I was recently privileged to be at a stakeholders conference of startups in the South South and South East. The first thing I noticed, to my amazement, was not just the beautiful ambience of Oluaka Academy, the venue of the event, but that we were only 2 ladies present at the conference. This may not be significant in itself except when you take into cognisance that there were over 20 men gathered. Even more interesting was that most of the guys present were tech hub managers, developers and programmers while the other lady and myself were what i would term ‘tech support’. The first question on my mind was, where are all the female stakeholders in the start-up and tech community and why aren’t they here? No one at the venue could really answer my question. I however made sure I pointed this out during the session where we were able to make some contributions.
The move right now is for technology to become the new oil in the Niger Delta and for entrepreneurs in the South East to leverage on technology. In this vein, a lot of effort is being made to position the region for opportunities that abound through digital technologies. It is also imperative that we do not forget about including women and girls in the mix especially when decisions are being taken. The tech space is notoriously known to be male dominated. Research has also shown that there is already in existence a huge digital gender divide that exists not just in Nigeria but in Africa. The Web Foundation in its recently concluded Women Rights Online (WRO) report showed that women are about 50% less likely to be connected than men in the same age group with similar levels of education and household income. What we need now are concrete steps to get more women involved as the digital revolution sweeps through Nigeria.
Here are reasons why we need more women in tech as major stakeholders-
To empower more women economically – In Nigeria, there is a lot of focus being paid on start-ups and leveraging on technology for business and empowerment. Digital technologies open up new opportunities for entrepreneurs, enhance access to financial services and credit, broaden job search prospects, or even create new forms of flexible, home-based work. More men than women are exploiting technology and the Internet to enhance their economic opportunities. Fewer women than men are currently using the Internet to sell their products and services or to look for a job. We therefore need more female stakeholders in the tech and start-up ecosystem in the South-South and in Nigeria, to ensure more women take advantage of the opportunity the digital age brings to create ICT enabled businesses.
To encourage more girls to learn STEM courses – We need at the basic level STEM education- science, math for our girls at a very young age. From available research, education and cost are key factors affecting the ability of women to come online or to participate in the digital revolution. Women with a secondary school education are more likely to be interested in technology than those in primary schools.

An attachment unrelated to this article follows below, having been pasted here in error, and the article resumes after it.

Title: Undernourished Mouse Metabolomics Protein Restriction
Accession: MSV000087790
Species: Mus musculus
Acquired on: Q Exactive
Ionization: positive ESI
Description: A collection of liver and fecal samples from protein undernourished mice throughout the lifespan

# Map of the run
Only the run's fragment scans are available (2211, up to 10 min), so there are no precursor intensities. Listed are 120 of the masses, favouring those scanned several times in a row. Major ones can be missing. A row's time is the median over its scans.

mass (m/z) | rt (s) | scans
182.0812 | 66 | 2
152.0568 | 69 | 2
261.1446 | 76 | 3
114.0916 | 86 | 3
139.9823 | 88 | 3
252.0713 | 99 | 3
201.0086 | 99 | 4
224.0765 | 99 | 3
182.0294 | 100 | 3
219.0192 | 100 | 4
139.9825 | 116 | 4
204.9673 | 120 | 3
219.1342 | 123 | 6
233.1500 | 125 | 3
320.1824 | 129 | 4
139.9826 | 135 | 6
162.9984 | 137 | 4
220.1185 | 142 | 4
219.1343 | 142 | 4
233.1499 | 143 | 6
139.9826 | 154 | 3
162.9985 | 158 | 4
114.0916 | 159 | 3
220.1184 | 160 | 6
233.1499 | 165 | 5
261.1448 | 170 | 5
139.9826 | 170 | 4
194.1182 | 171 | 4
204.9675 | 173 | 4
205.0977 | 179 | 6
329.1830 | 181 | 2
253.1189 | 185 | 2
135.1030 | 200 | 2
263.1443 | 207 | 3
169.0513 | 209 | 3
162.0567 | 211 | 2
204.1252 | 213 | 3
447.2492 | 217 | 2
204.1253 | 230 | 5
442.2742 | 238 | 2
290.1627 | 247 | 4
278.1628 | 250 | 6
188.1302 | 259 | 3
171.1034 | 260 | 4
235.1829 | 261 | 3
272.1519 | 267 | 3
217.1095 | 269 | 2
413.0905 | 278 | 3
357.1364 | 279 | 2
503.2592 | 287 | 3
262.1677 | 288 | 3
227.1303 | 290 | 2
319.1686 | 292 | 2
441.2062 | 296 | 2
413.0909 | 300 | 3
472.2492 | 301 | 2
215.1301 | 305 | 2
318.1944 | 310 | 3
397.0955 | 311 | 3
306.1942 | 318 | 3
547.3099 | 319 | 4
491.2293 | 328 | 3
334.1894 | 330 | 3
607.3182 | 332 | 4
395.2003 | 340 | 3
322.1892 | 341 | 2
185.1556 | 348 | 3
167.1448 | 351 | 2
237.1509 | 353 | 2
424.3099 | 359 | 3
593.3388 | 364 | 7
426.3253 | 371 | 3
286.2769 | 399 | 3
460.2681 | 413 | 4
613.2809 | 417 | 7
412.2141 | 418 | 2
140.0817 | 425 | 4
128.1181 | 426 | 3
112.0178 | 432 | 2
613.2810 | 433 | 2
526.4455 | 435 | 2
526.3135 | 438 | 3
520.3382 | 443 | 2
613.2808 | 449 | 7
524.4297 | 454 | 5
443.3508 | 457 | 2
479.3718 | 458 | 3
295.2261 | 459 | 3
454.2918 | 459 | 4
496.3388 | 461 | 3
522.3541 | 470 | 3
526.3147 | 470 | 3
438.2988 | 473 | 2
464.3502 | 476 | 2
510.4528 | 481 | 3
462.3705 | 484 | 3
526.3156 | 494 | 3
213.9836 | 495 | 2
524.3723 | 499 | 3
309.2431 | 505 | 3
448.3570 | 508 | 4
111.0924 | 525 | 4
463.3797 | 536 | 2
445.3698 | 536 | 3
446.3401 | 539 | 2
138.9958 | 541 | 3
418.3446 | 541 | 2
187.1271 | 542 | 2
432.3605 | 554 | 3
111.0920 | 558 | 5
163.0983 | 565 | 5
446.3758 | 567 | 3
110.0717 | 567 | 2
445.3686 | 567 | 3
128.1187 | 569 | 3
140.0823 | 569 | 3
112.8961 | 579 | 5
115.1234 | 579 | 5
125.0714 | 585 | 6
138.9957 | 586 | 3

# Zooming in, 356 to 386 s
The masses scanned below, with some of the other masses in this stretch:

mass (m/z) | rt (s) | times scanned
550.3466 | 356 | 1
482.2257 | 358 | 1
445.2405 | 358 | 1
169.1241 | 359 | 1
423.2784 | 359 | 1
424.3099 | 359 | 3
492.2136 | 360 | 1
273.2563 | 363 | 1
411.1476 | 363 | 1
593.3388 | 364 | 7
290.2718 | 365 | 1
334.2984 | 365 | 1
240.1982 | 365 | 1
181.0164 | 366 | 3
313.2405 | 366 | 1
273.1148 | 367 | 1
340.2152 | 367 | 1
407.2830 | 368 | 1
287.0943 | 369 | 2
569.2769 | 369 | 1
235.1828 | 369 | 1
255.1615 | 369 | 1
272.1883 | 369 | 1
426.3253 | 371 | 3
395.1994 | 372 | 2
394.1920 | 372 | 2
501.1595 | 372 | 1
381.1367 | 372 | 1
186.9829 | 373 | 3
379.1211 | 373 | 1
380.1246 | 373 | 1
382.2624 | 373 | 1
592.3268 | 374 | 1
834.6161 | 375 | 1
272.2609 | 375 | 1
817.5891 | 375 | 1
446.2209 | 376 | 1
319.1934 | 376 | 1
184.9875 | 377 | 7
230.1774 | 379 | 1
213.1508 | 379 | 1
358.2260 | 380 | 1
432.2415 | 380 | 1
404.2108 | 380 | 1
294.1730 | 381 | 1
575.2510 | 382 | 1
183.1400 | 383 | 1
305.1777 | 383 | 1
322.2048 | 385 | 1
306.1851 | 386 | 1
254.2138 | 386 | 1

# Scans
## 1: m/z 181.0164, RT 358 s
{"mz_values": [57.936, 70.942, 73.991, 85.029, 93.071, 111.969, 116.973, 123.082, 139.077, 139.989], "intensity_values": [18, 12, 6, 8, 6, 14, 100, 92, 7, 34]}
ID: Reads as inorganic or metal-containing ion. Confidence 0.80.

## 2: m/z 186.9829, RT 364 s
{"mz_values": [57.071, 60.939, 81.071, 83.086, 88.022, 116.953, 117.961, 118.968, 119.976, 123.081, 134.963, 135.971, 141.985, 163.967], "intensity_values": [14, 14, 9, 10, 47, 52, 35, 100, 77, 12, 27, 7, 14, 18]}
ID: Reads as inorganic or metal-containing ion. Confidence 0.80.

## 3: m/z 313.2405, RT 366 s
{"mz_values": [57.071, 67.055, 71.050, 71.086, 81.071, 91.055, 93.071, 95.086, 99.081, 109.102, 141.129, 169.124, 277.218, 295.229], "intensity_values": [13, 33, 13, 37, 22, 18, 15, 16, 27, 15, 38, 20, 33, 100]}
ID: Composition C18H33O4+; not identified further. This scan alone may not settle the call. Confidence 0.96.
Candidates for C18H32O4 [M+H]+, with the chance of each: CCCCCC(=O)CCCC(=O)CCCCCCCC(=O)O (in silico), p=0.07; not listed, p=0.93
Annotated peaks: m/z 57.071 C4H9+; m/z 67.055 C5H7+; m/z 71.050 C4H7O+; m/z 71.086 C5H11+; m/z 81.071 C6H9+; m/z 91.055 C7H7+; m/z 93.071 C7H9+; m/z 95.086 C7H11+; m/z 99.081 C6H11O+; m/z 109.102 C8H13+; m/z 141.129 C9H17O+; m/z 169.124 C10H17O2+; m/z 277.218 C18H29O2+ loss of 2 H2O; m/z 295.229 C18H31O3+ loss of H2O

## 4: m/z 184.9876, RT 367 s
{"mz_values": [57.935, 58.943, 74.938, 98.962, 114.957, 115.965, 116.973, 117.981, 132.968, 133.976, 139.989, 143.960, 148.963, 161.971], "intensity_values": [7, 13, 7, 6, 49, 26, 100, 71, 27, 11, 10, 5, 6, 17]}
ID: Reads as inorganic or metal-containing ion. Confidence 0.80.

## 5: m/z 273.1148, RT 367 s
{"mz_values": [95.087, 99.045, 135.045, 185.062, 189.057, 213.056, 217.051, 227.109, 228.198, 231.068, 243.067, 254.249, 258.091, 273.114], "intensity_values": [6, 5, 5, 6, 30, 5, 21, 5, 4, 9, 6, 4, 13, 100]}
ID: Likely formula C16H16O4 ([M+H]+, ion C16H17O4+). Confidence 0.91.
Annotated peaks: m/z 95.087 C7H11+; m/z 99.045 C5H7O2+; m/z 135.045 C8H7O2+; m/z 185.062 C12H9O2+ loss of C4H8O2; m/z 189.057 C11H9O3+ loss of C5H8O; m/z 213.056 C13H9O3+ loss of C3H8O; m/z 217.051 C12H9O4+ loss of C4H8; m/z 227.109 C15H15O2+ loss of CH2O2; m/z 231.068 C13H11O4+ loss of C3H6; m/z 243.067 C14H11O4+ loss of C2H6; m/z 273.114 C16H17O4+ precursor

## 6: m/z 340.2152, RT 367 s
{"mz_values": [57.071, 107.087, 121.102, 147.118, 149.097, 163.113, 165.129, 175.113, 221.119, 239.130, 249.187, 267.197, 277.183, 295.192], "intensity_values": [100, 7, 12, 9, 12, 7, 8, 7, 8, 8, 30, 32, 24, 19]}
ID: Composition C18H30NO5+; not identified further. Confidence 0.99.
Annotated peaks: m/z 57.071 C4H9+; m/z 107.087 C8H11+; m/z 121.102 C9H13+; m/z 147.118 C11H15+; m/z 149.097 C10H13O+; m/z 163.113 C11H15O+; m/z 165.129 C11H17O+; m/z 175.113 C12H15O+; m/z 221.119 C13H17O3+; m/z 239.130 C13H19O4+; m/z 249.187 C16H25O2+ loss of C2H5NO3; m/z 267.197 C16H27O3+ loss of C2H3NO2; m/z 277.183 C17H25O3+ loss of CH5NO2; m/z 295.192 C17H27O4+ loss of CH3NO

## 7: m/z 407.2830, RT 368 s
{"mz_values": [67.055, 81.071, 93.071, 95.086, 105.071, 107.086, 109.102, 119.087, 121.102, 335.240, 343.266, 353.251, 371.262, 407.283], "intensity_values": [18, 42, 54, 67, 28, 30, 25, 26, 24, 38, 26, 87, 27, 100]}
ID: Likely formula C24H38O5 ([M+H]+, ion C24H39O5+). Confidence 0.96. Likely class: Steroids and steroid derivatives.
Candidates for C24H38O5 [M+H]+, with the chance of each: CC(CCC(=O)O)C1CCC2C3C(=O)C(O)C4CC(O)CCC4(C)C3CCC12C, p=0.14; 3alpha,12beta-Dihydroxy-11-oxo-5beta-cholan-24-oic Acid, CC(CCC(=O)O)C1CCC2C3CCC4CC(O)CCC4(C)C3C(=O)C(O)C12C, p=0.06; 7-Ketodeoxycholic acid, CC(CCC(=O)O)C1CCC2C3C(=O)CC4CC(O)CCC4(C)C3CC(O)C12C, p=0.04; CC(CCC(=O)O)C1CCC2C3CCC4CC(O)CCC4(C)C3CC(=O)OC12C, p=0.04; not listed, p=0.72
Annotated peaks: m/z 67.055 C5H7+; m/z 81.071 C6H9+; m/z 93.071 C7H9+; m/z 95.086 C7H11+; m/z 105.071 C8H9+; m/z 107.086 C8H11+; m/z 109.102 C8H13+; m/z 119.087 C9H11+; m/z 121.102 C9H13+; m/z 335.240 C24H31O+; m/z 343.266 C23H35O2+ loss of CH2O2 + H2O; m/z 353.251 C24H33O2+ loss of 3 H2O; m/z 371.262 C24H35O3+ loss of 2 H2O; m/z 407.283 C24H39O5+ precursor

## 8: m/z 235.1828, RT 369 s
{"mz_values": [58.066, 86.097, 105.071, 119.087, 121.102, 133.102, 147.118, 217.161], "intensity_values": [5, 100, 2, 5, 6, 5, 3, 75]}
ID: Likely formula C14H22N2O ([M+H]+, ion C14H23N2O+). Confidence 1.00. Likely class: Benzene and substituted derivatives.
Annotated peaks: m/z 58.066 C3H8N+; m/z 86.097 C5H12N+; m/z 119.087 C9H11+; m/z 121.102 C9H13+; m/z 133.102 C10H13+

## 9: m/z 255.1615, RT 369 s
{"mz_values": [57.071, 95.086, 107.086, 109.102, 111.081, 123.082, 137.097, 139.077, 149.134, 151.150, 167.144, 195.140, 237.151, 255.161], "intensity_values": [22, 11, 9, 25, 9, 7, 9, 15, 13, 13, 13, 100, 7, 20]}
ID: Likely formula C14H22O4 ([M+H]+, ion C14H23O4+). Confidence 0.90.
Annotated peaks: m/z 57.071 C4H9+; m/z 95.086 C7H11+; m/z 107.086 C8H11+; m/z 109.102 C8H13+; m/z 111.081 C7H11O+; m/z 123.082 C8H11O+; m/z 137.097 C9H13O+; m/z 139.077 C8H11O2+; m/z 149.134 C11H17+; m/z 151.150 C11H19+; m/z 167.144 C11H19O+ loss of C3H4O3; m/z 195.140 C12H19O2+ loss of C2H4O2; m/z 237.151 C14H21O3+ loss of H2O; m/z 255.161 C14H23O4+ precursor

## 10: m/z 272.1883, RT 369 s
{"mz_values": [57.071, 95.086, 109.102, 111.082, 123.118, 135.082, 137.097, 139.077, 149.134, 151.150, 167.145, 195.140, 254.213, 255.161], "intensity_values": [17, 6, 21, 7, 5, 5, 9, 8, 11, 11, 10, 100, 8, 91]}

We therefore need more digital literacy skills taught from the primary school level upwards. Girls should be encouraged to learn STEM courses and taught how to code. We also need more female mentors who have succeeded in these areas to make girls understand that technology related courses are not just for the men.
To bridge the digital gender divide – Over four billion people are still not unconnected to the Internet and most are in the developing world. According to research by the Web foundation, women are about 50% less likely to be connected than men in the same group with similar levels of education and household income. Those who are urban, male, young and well-educated are connecting at rates one would expect in much wealthier countries, while the poorest women with little schooling are largely shut out of the World Wide Web. Only when we have more women on the decision making table representing the interest of other women can this be changed.
To help formulate inclusive policies – Women need to be involved in making ICT policies so that technology policy is particularly designed to tackle and overcome gender, education and income barriers that exist today. We need gender disaggregated data and focused policies and programmes to enable women get connected, bridged differences in digital skills that exist today and to design services, apps and content that women find relevant.
To generate content that matter to women – More women are discouraged from coming online because there is a lack of content that matter to them. According to a UNESCO the third major challenge facing women in developing countries after poverty and violence is access to information.
The WRO report says that only about 21% of female Internet users are seeking information online in important areas such as health, legal rights or public transport. ICTs can help women solve this challenge when we have more women involved in technology helping to develop solutions or pushing for ICT solutions that bring content that matter to women online. Services like mobile money, e-government, agricultural market information, mobile learning and health are critical to make the Internet more useful to and more widely used by women.
Women need to be more involved in design and planning. Funding and incentives for tech entrepreneurs should also ensure that funds are specifically set aside for projects led or managed by women.
To help protect women’s rights online – Women’s offline rights also need to be respected online. Due to a culture of patriarchy in Africa, women are harassed more often online than their male counterparts. It goes without being said that when we have more women involved in technology and technology policy, there will be more tendency for women’s right online to be protected
Adaora Okoli is the founder and publisher of TechcultureNG